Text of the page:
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ASN Wikibase Occurrence # 161645
Last updated: 13 December 2017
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Date:23-OCT-2013
Time:11:30
Type:Silhouette image of generic P51 model; specific model in this crash may look slightly different
North American TF-51D Mustang
Owner/operator:Lone Star Flight Museum
Registration: N4151D
C/n / msn: 44-73458A
Fatalities:Fatalities: 2 / Occupants: 2
Airplane damage: Substantial
Category:Accident
Location:Halls Lake near Chocolate Bay, Brazoria County, TX -   United States of America
Phase: Manoeuvring (airshow, firefighting, ag.ops.)
Nature:Private
Departure airport:Galveston, TX (KGLS)
Destination airport:Galveston, TX (KGLS)
Investigating agency: NTSB
Narrative:
The pilot and passenger departed on the flight in a vintage warbird airplane. After departure, radar tracked the flight along a bay in a southwestern direction. A witness reported that he heard the airplane overhead heading south and that he then saw the airplane slowly turn north and appear to descend at a high rate of speed before it impacted the water. The airplane was largely fragmented upon impact.
The flight was recorded by an onboard video recording system. A review of the video revealed that, a few minutes into the flight, the pilot asked the passenger if heíd like to fly the airplane. The passenger replied he was not a pilot, but heíd like to try it. The video showed that, with the passenger at the controls, the airplane steeply banked right to about 90 degrees, and the nose dropped; the pilot explained that back pressure was needed on the stick during turns to prevent the loss of lift. The conversation continued as the airplane was rolling to wings level and as the pilot was encouraging the passenger to pull back on the stick. During this time, the video showed the airplane descending toward the water. Neither the pilot nor passenger acknowledged the impending collision. It is likely that the pilotís focused attention on instructing the passenger contributed to the his lack of recognition of the impending collision. It could not be determined if the waterís smooth surface contributed to the pilotís loss of situational awareness. The accident is consistent with the pilotís loss of situational awareness resulting in controlled flight into the water.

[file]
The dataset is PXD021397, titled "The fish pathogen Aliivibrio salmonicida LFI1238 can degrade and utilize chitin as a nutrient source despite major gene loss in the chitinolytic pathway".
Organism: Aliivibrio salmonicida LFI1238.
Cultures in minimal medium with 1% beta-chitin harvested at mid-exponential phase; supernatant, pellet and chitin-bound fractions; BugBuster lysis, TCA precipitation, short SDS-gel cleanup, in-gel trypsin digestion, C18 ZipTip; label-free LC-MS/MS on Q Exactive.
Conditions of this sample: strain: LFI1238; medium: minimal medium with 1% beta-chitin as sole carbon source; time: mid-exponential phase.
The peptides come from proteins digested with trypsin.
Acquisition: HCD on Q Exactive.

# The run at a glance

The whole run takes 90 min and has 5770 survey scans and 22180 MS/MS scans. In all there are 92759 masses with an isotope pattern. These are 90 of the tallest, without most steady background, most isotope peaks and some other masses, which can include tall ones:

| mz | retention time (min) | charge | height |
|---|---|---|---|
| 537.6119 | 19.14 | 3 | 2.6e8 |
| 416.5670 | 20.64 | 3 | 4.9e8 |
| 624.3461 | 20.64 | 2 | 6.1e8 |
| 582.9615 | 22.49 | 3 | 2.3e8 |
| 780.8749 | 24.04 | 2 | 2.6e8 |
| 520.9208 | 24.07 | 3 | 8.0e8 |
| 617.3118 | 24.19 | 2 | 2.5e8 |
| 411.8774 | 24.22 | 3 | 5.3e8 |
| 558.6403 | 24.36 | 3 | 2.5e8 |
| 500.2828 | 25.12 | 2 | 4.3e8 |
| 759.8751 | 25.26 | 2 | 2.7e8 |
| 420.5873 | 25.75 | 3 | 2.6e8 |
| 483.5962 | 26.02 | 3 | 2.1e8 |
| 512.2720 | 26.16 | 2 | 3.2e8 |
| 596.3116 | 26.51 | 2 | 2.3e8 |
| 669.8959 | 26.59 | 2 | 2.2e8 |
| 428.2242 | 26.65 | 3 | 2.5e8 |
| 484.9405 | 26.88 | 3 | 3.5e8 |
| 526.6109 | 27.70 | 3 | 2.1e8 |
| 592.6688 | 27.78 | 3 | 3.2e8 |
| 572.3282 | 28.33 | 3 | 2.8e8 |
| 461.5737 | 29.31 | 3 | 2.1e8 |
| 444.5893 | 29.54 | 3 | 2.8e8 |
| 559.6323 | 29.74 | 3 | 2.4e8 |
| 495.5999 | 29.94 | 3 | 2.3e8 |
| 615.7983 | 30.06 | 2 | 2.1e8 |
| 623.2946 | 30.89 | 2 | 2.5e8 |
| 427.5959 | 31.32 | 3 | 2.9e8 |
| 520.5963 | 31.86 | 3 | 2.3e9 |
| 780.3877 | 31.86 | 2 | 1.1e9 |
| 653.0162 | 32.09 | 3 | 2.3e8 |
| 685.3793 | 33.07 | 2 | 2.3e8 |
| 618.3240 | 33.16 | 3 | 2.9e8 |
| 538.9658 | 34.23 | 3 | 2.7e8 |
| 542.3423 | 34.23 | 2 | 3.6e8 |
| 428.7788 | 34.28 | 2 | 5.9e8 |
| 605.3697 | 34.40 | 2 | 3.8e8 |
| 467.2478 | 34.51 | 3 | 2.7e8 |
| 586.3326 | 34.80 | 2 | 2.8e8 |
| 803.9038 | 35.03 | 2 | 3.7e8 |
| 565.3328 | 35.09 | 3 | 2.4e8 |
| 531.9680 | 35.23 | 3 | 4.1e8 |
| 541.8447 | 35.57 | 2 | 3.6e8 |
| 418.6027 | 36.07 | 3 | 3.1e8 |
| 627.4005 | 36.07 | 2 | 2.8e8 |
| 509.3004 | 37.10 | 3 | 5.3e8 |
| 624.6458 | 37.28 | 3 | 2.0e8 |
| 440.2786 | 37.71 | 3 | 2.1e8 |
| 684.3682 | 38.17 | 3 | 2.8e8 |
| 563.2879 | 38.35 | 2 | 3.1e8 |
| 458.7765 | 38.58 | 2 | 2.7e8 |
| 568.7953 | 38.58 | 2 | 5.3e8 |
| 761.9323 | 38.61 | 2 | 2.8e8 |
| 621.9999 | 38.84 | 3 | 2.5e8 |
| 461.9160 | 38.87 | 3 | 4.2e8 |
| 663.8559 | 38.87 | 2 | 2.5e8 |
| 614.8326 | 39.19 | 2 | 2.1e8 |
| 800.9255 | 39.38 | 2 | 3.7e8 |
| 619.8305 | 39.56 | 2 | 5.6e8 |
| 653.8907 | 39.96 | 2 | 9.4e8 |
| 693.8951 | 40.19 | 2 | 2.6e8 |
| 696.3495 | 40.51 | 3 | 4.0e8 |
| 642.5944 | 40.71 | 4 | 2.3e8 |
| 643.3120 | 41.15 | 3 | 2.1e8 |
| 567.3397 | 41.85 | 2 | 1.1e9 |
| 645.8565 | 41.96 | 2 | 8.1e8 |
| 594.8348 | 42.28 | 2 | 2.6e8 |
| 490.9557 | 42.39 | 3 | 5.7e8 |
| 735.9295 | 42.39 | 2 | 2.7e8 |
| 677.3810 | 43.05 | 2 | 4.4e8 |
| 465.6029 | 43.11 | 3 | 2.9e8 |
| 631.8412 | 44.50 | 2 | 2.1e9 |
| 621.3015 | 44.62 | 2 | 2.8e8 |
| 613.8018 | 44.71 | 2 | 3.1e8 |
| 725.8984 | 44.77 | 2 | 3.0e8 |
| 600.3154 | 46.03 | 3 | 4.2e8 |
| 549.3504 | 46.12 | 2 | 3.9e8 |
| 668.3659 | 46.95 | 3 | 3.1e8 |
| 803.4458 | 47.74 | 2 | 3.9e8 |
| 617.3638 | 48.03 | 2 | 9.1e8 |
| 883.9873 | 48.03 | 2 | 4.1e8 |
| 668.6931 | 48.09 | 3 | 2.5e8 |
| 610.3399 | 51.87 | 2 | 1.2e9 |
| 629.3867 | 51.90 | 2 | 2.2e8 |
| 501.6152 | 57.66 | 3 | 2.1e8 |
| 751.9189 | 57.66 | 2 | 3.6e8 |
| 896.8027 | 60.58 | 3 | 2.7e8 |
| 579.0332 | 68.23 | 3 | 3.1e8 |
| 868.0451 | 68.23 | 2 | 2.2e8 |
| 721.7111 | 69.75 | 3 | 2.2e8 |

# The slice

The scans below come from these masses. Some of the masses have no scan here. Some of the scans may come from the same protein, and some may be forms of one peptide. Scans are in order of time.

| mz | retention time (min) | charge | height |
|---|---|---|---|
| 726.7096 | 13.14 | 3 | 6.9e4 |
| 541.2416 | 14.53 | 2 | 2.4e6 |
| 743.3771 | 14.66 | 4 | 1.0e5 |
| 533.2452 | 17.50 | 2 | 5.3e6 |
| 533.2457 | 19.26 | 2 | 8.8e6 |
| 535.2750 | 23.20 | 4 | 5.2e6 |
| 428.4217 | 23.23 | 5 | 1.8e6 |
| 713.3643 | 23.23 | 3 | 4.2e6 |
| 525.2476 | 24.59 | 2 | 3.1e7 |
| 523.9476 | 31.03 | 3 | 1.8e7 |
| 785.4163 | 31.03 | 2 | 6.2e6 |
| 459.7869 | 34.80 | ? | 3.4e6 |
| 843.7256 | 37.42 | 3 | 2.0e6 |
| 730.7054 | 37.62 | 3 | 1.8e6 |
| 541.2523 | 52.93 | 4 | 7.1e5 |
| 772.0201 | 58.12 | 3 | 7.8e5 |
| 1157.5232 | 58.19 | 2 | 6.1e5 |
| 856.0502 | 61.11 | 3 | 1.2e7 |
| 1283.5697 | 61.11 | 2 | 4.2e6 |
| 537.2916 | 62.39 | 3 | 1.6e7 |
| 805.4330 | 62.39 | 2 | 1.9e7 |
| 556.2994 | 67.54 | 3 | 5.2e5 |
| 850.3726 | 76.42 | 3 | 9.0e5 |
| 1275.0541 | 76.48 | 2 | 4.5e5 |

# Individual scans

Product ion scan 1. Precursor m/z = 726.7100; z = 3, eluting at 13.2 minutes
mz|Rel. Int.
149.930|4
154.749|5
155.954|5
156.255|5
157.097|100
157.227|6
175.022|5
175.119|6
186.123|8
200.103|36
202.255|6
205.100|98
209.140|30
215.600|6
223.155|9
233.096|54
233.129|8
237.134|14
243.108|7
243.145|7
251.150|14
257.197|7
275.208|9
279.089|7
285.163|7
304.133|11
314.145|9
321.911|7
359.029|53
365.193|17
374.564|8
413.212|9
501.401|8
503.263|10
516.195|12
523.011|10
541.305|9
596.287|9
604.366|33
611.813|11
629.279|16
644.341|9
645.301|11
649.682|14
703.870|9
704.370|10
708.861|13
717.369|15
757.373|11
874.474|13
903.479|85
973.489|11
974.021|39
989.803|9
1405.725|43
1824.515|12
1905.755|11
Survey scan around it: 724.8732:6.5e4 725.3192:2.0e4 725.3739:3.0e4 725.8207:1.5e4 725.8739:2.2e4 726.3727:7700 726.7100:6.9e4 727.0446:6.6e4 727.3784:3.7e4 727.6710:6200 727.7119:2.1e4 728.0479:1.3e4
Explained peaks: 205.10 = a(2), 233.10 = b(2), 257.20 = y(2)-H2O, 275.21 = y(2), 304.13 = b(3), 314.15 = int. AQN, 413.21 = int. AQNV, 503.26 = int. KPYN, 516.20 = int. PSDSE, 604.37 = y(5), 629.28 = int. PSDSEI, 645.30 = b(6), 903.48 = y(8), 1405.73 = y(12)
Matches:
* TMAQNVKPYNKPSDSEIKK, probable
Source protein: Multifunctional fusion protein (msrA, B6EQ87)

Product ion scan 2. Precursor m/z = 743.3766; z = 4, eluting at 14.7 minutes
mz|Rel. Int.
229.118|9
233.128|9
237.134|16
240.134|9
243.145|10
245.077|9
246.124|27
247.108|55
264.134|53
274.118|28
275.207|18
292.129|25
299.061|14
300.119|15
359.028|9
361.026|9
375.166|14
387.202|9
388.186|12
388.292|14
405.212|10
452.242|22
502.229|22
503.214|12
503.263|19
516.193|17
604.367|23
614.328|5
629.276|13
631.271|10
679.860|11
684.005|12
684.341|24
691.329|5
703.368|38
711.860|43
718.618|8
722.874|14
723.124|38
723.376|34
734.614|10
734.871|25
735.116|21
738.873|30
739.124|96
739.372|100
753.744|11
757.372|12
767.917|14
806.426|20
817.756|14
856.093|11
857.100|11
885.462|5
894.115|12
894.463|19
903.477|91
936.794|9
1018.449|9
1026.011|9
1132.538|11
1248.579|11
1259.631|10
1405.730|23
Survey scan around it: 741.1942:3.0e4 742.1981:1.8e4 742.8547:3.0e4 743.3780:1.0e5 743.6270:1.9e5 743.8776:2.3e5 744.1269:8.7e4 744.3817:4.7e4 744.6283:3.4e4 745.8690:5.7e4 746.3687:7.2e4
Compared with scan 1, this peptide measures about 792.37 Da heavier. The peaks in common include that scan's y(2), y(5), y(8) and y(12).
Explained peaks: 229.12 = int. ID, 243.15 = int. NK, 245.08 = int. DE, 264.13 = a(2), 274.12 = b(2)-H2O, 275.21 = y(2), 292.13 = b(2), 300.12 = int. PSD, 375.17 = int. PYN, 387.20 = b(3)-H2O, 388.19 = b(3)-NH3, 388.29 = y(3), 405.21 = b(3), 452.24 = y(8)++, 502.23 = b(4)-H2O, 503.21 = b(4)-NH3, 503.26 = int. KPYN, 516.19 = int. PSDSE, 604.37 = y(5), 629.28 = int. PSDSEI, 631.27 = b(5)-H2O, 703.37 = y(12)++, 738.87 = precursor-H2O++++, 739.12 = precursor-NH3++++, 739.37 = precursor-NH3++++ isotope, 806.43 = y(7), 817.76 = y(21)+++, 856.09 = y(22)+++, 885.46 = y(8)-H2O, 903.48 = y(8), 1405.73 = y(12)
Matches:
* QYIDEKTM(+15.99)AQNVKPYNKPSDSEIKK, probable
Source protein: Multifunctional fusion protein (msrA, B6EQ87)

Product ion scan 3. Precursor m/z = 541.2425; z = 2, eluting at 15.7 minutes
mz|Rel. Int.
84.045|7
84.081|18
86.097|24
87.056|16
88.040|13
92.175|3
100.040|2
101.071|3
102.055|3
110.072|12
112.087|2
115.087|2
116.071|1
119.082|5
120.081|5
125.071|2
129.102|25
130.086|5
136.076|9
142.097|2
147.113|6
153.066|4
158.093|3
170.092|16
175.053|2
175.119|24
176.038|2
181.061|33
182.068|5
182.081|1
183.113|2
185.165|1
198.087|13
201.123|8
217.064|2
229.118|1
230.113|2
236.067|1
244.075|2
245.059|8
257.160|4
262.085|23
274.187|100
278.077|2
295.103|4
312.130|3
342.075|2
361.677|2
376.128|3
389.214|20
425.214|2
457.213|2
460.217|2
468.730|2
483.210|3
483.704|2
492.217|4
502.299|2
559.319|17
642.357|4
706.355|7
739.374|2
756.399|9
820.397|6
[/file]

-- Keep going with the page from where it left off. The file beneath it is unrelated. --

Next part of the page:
Probable Cause: The pilot's loss of situational awareness while instructing the passenger, which resulted in the controlled flight of the airplane into the water.

Sources:

NTSB: https://www.ntsb.gov/_layouts/ntsb.aviation/brief.aspx?ev_id=20131024X85621&key=1
FAA register: http://registry.faa.gov/aircraftinquiry/NNum_Results.aspx?NNumbertxt=4151D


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Revision history:

Date/timeContributorUpdates
23-Oct-2013 23:14 Geno Added
19-May-2015 21:37 Aerossurance Updated [Time, Nature, Destination airport, Narrative]
21-Dec-2016 19:28 ASN Update Bot Updated [Time, Damage, Category, Investigating agency]
29-Nov-2017 09:19 ASN Update Bot Updated [Cn, Operator, Other fatalities, Nature, Departure airport, Destination airport, Source, Narrative]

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